East bracketBoston: Samuel Adams Boston Lager
Sam's flagship brew faced a strong test in the last round, but gave the bracket a firm reminder of why this company grew from a kettle in Jim Koch's kitchen to a nearly 2.5 million-barrel operation in three breweries since 1984. Boston Lager resonates with a big audience that would otherwise be blindsided by Sam's stronger beers. The same drinker who finds a Boston Lager pleasant might find the hoppy Whitewater IPA from the company's spring pack to be a bottle full of bitter nonsense. By trying a gateway beer that's a bit more hoppy than some of the mass-produced alternatives, though, a drinker is training his or her palate to gradually accept something beyond his or her comfort zone. From Boston Lager, it's an easy transition to Sam's malty, smooth Octoberfest or to its slightly zesty Sam Summer. Folks who like either of those might shift to an Old Fezziwig during the winter or a hoppy Noble Pils during the spring. From there, it's a few simple steps to a stronger West Coast IPA or a Midwest porter. Just like that, a craft beer fan is born. That's how you do it, but it's a game Sam's been playing well for years. Craft beer fanboys squabble over whether Sam is still craft, but Boston Lager's easy-drinking 4.9% ABV and lovely balance of hoppy aroma and malty flavor does all its own talking. When you don't scare off new drinkers and, instead, give them something they'll both handle and enjoy within their comfort zone, the battle's half won. Sam made our Final Four thanks to its wide umbrella, and that inclusiveness has rained pain on its worthy opponents. New Orleans: Abita Turbodog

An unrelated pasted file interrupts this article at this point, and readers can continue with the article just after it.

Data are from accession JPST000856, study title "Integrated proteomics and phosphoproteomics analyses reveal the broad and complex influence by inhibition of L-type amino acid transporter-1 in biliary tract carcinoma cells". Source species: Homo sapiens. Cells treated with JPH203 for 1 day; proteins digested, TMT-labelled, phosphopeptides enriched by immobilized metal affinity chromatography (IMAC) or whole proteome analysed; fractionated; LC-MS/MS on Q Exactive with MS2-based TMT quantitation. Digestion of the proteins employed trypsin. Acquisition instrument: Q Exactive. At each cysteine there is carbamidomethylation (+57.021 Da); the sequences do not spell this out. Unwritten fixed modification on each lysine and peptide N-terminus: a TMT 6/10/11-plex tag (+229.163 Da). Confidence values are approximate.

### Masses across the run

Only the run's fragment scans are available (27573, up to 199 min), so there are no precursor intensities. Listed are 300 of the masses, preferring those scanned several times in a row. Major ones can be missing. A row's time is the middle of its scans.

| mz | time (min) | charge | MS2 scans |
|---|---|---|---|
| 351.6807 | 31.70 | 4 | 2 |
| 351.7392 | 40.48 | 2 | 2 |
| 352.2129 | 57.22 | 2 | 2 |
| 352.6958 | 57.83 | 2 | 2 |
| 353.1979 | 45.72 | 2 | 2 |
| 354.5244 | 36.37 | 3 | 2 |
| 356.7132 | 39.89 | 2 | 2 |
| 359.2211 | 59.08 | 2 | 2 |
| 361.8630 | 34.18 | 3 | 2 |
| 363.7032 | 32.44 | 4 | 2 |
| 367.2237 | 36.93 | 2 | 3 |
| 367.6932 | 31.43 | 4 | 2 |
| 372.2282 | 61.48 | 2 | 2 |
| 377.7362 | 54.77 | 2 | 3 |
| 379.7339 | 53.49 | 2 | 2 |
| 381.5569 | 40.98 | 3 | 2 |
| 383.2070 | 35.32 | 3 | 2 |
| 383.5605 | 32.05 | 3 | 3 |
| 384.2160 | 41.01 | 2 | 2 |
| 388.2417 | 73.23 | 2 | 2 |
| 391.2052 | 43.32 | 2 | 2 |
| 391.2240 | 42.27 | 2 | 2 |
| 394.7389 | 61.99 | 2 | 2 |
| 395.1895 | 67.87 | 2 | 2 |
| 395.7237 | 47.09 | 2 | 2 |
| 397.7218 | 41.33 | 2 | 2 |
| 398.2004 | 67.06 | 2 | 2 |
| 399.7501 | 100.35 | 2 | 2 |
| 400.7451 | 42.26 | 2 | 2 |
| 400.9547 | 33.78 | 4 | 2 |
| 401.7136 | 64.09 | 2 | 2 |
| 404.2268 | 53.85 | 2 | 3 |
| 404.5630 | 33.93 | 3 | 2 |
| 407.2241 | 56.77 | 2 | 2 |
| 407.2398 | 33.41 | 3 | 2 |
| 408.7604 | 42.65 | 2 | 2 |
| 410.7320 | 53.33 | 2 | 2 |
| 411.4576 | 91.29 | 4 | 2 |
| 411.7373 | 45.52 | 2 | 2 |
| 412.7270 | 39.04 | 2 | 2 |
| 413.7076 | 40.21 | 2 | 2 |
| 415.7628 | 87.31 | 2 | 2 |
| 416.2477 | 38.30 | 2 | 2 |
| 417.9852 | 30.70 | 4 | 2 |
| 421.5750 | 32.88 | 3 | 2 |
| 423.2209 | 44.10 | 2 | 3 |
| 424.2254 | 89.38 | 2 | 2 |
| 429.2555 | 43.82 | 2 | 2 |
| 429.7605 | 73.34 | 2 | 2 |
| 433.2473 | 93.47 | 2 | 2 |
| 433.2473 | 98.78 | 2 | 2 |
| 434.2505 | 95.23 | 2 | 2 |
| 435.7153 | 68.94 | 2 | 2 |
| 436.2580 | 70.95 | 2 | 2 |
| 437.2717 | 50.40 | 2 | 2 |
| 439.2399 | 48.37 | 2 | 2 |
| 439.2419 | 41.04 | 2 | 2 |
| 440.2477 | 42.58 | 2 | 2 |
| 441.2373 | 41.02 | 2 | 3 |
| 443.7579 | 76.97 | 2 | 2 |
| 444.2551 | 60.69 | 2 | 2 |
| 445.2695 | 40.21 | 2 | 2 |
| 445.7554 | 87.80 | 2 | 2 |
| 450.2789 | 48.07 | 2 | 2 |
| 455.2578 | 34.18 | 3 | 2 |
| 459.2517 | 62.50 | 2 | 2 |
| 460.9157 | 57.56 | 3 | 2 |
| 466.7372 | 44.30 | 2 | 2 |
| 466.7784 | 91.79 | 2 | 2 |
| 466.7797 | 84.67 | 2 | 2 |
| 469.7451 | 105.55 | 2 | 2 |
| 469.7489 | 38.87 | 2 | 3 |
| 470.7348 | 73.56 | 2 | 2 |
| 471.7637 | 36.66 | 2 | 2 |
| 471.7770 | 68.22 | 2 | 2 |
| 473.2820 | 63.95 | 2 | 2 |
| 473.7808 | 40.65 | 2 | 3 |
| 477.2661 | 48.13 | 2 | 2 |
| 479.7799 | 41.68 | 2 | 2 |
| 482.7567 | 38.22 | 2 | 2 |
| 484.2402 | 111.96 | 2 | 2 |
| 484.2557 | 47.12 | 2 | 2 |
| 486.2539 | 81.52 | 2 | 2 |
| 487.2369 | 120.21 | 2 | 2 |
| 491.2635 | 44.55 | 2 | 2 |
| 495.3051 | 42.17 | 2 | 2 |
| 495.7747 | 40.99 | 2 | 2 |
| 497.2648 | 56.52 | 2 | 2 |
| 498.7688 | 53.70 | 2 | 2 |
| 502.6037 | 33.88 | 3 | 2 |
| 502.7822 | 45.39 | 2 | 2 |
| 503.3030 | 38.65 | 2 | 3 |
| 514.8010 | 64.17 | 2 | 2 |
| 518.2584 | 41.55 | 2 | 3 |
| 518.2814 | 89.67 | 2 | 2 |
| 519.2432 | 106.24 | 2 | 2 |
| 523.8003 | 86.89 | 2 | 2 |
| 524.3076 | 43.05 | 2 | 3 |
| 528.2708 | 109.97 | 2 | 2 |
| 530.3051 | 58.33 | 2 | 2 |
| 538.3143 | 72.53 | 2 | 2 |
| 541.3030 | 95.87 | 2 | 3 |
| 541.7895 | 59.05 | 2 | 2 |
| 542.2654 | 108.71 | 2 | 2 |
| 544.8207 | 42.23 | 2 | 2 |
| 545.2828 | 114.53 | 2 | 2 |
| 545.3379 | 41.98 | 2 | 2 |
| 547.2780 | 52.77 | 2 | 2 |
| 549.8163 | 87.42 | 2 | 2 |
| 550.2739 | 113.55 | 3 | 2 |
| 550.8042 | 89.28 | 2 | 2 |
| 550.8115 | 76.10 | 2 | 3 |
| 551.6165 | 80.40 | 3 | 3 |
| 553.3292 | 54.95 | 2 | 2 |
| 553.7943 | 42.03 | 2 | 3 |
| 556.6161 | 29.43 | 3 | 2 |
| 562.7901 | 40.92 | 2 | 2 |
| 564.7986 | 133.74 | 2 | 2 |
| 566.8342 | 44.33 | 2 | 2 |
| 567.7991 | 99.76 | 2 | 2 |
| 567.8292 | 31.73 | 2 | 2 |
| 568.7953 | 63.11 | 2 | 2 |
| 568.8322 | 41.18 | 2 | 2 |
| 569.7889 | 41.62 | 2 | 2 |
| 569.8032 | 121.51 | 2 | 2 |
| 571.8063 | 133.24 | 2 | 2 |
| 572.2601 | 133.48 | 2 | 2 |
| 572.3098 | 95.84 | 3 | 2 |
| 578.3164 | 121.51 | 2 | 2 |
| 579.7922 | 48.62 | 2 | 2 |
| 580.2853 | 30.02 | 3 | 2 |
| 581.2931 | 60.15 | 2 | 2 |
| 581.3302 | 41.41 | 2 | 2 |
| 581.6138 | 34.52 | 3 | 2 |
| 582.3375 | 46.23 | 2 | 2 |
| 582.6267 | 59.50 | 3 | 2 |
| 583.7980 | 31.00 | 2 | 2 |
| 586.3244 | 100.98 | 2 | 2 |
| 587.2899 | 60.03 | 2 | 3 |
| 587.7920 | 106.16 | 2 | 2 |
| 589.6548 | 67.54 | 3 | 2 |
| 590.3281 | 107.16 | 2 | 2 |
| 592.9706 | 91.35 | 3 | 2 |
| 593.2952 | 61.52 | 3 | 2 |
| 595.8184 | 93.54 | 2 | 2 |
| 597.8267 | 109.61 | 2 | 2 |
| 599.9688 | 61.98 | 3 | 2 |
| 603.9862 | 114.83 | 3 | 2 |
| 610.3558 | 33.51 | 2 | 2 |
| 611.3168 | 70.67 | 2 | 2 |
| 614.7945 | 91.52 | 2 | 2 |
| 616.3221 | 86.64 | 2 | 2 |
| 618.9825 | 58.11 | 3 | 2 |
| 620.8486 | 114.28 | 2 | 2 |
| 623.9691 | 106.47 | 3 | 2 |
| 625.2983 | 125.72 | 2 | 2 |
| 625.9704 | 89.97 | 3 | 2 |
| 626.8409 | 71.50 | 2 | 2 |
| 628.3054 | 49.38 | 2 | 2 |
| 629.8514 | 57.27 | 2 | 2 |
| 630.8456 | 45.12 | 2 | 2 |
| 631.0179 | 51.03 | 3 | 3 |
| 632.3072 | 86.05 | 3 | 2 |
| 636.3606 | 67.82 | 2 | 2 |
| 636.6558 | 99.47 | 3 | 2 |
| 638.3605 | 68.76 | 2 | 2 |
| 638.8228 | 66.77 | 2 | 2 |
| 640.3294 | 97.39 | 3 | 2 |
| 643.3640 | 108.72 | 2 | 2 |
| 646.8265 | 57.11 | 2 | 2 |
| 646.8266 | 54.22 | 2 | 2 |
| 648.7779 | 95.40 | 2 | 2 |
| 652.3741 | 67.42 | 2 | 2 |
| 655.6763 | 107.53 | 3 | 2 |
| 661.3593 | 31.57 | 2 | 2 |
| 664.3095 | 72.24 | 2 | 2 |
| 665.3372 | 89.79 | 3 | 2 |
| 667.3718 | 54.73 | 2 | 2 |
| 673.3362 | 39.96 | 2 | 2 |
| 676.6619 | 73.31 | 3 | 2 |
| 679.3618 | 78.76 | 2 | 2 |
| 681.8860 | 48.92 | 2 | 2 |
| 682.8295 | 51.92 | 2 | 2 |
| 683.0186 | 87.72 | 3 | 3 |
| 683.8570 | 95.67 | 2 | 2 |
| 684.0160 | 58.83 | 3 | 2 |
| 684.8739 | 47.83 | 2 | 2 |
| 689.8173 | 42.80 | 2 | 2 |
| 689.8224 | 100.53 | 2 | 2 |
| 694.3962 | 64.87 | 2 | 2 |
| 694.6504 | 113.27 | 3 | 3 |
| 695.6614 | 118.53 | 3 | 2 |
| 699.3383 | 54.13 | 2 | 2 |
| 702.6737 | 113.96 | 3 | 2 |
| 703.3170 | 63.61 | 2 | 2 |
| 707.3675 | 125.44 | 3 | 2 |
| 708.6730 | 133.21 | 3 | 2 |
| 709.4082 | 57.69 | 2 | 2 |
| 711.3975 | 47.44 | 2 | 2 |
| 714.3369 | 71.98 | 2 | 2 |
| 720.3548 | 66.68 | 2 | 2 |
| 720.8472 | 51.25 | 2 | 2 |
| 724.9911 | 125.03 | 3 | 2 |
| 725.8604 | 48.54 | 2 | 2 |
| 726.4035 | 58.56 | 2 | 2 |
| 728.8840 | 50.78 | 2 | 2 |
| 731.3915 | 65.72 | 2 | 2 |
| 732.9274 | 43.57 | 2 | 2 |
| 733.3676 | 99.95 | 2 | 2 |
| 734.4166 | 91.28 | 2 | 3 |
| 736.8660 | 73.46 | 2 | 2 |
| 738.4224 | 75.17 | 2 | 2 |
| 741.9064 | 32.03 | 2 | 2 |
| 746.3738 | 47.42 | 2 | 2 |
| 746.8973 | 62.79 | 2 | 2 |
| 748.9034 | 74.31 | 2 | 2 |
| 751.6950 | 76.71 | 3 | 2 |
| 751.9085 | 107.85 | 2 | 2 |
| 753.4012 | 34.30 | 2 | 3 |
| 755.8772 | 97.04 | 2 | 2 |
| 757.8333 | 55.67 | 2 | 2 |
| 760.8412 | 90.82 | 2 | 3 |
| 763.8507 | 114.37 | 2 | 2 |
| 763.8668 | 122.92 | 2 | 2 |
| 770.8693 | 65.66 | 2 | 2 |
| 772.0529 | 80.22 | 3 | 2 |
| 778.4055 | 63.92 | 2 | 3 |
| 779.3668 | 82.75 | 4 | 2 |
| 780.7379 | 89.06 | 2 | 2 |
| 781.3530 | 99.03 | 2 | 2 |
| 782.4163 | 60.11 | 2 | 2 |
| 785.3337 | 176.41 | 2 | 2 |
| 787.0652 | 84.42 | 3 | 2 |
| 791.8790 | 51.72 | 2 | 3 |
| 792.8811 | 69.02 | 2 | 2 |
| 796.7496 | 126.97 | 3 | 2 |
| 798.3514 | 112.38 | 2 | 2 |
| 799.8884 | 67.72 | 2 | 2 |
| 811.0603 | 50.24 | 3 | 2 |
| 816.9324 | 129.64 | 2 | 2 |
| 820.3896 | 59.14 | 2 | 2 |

Abita got a bye in the first round and used its rested legs to dance all over an opponent who seemed to have the last round sewn up. What turned the tide? That New Orleans tie doesn't hurt, but name association only gets you so far. The New Orleans party may bring in the newcomers, but it's the brew itself that makes them stay. What's lost on many upstart brewers is one simple truth: Your brewery's name can be hilarious, your labels can be incredibly detailed and artistic and your marketing can be the slickest that start-up seed money can buy, but unless you have the brew to back it up, your product is just going to be another pretty resident in a package store's expiring-goods clearance rack. Abita grew nearly 15% last year and is a 125,000-barrel enterprise because of tasty raspberry wheat brew such as its Purple Haze and the dark, mellow malt of Turbodog. A simple English brown ale that mixes Willamette hops with pale, crystal and chocolate malt, Turbodog has a mild chocolate-and-toffee flavor and an inoffensive 5.6% ABV. A drinker may have his or her first one on Bourbon Street or in some local crawdad-and-catfish cooking outpost named Bourbon Street in their city's bar district, but that smooth drinking flavor is what lingers in fans' memory. Even if fans never throw another bead in their lifetime and keep their shirts firmly in place once gravity and time takes its toll, they may still drink Abita. Even when the party's over, the quality stays the same. That quality and year-after-year dependability are what a loyal customer base is built on.